The blast from an improvised explosive device moves at 13,000 mph, gets as hot as 7,000 degrees and creates 400 tons of pressure per square inch. “No one survives that. We’re trying to save the kids at 25 meters and beyond.”
– Ronald Glasser in the Army Times

If this poem had wires
coming out of it,
you would not read it.
If the words in this poem were made
of metal, if you could see
the mechanics of their curvature,
you would hope they would stay covered
by whatever paper rested
in the trash pile they were hidden in.
But words or wires would lead you still
to fields of grass between white buildings.

If this poem were made of metal and you read it, if you did
decide to read or hear the words, you would see wires
where there were none,
you would pick up the slack of words, you would reel
them in, pull
loose lines until you stood in that dry field,
where you’d sweat. You would wonder how you looked
from rooftop level, if you had been targeted.
If these words were buried beneath debris, you would
ask specific questions, like, am I in a field of words?
What will happen if they are unearthed?
Is the entire goddamn country full of them?
Prefer that they be words, not wires, not made of metal,
which is almost always trouble. If these words should lead you
to the rough center of a field,
you’ll stand half-blind
from the bright light off white buildings,
still holding the slack line in your hand,
wondering if you have been chosen.
You’ll realize that you both have been and not,
and that an accident is as much of a choice
as saying, “I am going to read this poem.”

If this poem had wires coming out of it,
you would call the words devices,
if you found them threatening in any way,
for ease of communication
and because you would marvel
at this new, broad category.
This is another way of saying
we’d rely on jargon to understand each other,
like calling a year a tour,
even though there are never any women
in bustled dresses carrying umbrellas
to protect complexions. In moments
you might think these words were grand,
in an odd way, never imagining you would
find a need to come back to them,
or that you’d find days
that you were desperate
for the potential of metal,
wires, and hidden things.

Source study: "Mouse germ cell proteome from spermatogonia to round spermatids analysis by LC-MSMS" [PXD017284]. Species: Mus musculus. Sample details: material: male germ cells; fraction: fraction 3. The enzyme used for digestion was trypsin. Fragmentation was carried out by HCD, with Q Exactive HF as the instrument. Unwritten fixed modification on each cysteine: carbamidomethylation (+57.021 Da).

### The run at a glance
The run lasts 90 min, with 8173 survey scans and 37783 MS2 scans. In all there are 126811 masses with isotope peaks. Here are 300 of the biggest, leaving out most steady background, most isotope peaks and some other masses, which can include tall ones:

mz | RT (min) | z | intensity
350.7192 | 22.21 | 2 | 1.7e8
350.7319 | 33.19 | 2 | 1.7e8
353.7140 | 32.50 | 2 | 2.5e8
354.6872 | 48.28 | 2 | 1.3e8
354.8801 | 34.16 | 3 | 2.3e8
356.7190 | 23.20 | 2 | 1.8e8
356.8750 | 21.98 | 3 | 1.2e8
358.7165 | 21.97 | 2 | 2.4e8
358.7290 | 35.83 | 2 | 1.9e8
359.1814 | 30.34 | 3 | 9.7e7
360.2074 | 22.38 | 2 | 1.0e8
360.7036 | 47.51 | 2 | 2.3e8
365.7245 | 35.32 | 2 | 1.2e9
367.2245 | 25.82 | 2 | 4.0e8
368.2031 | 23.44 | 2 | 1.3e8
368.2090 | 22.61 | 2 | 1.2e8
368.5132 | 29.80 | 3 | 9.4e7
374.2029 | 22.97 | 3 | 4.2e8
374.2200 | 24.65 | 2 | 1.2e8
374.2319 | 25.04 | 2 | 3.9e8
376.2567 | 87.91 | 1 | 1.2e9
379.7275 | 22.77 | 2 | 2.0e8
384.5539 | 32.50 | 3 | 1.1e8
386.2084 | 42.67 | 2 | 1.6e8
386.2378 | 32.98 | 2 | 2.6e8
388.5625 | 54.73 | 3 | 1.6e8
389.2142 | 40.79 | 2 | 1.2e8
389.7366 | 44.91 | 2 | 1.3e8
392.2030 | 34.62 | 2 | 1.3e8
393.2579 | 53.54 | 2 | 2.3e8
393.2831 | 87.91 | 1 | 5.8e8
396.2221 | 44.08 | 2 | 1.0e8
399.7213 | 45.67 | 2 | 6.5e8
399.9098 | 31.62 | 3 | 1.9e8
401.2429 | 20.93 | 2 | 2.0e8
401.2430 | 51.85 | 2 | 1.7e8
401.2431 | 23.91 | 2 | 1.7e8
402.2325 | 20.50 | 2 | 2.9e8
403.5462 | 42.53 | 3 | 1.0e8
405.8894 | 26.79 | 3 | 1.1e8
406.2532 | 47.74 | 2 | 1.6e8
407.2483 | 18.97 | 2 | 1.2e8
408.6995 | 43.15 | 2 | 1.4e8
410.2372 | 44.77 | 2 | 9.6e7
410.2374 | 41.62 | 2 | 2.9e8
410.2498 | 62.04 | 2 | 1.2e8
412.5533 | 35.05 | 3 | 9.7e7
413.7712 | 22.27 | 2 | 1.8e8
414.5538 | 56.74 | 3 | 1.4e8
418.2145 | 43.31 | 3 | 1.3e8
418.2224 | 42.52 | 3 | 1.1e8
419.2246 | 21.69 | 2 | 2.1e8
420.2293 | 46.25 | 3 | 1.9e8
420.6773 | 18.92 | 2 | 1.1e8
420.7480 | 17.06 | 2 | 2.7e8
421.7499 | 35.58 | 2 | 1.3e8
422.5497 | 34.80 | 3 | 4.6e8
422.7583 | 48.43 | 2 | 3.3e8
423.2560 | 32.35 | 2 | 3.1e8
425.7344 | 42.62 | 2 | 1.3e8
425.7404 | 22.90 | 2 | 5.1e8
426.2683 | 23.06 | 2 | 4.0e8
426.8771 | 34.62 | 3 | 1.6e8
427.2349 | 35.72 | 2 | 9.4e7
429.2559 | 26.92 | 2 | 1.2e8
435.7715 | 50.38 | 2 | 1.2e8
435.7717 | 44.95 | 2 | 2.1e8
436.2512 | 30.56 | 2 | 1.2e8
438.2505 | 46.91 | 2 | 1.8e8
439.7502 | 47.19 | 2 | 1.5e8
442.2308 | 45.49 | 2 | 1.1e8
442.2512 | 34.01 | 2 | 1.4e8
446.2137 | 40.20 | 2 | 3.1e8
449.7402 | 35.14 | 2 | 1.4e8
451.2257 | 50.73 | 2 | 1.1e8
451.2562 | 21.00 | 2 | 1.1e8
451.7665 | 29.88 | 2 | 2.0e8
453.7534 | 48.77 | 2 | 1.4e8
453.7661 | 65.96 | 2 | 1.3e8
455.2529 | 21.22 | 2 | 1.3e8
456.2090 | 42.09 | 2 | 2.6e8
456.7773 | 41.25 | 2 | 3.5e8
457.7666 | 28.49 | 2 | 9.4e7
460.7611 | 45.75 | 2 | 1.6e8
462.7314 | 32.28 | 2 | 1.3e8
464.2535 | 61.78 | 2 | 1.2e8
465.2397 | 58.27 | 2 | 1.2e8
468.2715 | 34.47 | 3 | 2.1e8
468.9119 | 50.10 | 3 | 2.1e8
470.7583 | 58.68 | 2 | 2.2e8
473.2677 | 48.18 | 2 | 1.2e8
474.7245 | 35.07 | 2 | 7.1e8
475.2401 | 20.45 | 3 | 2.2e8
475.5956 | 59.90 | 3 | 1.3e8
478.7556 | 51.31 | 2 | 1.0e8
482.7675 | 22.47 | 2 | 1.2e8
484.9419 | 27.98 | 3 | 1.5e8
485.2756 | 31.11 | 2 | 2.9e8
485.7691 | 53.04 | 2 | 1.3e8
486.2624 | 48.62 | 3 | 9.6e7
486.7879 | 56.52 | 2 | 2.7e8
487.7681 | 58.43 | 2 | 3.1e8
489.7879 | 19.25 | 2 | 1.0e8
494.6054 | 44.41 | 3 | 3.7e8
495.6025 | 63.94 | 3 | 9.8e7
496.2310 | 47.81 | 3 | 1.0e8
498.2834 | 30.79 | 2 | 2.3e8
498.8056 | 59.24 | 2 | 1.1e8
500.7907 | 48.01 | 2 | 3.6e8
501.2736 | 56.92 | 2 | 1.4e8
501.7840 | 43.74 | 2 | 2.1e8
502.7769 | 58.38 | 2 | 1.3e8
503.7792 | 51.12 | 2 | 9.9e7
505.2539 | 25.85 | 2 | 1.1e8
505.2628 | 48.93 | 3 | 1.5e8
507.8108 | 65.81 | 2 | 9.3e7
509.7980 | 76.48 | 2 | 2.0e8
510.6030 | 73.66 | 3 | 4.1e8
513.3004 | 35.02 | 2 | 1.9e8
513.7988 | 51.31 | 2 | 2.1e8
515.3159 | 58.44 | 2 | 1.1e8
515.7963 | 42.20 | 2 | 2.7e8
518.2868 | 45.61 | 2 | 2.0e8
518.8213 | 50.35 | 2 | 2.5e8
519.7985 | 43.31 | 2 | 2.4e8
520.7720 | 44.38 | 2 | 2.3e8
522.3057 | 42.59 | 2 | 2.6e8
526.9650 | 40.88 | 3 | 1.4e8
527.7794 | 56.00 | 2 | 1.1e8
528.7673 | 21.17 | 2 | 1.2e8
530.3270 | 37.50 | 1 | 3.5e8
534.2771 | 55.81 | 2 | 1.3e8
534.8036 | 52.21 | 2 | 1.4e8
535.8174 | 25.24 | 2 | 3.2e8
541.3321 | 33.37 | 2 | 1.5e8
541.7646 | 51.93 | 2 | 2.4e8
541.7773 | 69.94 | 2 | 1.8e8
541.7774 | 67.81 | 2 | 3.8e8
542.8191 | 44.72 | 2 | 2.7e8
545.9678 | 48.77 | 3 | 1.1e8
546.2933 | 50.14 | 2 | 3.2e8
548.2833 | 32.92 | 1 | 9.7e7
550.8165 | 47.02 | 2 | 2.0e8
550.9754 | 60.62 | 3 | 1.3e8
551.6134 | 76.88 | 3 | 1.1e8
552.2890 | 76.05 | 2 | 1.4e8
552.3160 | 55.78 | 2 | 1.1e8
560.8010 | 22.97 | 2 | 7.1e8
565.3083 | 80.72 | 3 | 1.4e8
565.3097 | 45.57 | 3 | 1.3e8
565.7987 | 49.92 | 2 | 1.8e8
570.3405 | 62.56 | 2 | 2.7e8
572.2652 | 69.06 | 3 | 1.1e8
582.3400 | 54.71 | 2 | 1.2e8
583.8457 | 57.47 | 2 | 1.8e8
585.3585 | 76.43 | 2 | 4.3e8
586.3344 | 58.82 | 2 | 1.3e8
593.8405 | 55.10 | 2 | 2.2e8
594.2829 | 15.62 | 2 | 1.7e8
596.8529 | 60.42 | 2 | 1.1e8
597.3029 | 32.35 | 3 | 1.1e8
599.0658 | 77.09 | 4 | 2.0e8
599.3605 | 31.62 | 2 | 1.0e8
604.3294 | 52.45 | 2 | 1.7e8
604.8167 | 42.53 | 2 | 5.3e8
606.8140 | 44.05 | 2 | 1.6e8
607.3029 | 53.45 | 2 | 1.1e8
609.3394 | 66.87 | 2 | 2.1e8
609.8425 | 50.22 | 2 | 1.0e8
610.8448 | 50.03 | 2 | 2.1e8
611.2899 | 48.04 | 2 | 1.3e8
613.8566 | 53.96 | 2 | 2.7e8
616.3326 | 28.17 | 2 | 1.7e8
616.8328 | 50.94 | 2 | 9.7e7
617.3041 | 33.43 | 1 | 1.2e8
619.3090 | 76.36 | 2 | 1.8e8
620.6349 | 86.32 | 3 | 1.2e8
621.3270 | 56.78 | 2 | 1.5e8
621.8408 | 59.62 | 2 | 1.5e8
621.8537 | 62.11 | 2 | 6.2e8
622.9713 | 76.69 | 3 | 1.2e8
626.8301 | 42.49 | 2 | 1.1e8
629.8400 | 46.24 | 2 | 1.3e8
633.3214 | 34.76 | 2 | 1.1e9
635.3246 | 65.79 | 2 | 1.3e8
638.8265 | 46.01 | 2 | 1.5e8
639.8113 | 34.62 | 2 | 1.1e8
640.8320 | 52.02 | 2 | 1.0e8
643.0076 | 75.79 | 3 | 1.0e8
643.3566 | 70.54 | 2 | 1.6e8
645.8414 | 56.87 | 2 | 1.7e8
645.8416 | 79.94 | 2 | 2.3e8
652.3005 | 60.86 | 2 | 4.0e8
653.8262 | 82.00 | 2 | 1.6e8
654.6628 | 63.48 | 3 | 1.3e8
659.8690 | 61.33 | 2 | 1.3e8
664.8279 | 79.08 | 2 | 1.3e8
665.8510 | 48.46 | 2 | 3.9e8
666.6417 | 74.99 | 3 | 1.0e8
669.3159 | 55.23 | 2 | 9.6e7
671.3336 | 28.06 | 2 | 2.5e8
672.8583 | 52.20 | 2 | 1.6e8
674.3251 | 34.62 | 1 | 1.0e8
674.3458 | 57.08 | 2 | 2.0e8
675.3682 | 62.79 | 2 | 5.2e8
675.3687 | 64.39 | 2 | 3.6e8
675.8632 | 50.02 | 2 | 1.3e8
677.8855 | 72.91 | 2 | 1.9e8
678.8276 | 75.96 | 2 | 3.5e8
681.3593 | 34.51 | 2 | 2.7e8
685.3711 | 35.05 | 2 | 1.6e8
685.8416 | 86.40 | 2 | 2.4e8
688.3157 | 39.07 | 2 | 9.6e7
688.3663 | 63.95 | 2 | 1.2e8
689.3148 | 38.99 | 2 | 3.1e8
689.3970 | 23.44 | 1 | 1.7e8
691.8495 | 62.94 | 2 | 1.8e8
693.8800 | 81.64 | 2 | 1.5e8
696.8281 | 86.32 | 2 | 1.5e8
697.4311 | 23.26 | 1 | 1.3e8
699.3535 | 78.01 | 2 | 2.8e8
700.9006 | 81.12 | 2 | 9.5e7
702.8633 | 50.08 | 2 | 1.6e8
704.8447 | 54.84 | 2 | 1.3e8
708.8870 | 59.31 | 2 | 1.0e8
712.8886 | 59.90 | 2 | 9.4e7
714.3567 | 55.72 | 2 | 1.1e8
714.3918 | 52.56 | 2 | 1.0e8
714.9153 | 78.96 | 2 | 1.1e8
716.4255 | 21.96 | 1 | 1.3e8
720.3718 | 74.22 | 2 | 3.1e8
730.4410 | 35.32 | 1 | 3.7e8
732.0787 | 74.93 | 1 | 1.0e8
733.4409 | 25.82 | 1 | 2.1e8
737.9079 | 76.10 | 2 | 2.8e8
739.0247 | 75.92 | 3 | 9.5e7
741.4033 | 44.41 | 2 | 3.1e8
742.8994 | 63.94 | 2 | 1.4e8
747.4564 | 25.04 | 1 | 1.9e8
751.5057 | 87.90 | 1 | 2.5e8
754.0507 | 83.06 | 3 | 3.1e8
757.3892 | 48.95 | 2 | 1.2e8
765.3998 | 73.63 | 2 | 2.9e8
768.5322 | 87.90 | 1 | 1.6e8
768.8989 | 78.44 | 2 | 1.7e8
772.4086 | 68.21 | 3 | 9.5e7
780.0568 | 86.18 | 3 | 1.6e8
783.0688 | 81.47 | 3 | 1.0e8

A Stryker AFV armoured personnel carrier hit by a deeply buried IED south of Sheikh Hamed, Iraq in 2007. Wikimedia Commons

And if this poem was somehow traveling
with you
in the turret of a Humvee,
you would not see the words
buried at the edges of the road.
You would not see the wires. You would not
see the metal. You would not see the danger
in the architecture
of a highway overpass.

If this poem has left you deaf,
if the words in it are smoking,
if parts of it have passed through your body
or the bodies of those you love, this will go a long way
toward explaining why you will, in later years,
prefer to sleep on couches. If these words have caused
casualties, then this poem will understand
that, oftentimes, to be in bed
is to be one too many layers
away from wakefulness.

If this poem was made of words
the sergeant said – after, like, don’t
worry boys, it’s war, it happens –
as the cab filled up with opaque smoke
and laughter, then it would be natural
for you to think of rote – rauta,
the old Norse called it, the old
drumbeat of break of wave
on shore – as an analogue
for the silence that has filled your ears
and particles of light
funneled through the holes made by metal
meeting metal meeting muscle meeting bone.

You would not see. You would not hear. You would not
be blamed for losing focus for a second: this poem
does not come with an instruction manual. These words
do not tell you how to handle them.
You would not be blamed
for what they’d do if they were metal,
or for after taking aim at a man holding a telephone in his hand
in an alley. You would not be blamed for thinking
words could have commanded it.

If this poem had fragments
of metal coming out of it, if these words were your best friend’s legs,
dangling, you might not care or even wonder whether
or not it was only the man’s mother on the other end
of the telephone line. For one thing, it would be
exonerating. Secondly, emasculating (in the metaphorical
sense of male powerlessness, notwithstanding the likelihood
that the mess the metal made of your friend’s legs and trousers
has left more than that detached). If this poem had wires for words,
you would want someone to pay.

If this poem had wires coming out of it,
you wouldn’t read it.
If these words were made of metal
they could kill us all. But these
are only words. Go on,
they are safe to fold and put into your pocket.
Even better, they are safe
to be forgotten.

From Letter Composed During a Lull in the Fighting, published by Sceptre.


Kevin_Powers_290Kevin Powers was born and raised in Richmond, VA. In 2004 and 2005 he served as a machine gunner with the US Army in Mosul and Tal Afar, Iraq. He studied English at Virginia Commonwealth University after his honourable discharge and received an MFA in Poetry from the Michener Center for Writers at the University of Texas at Austin in 2012. His debut novel The Yellow Birds won the Guardian First Book Award 2012 and was a New York Times bestseller in its first week of publication.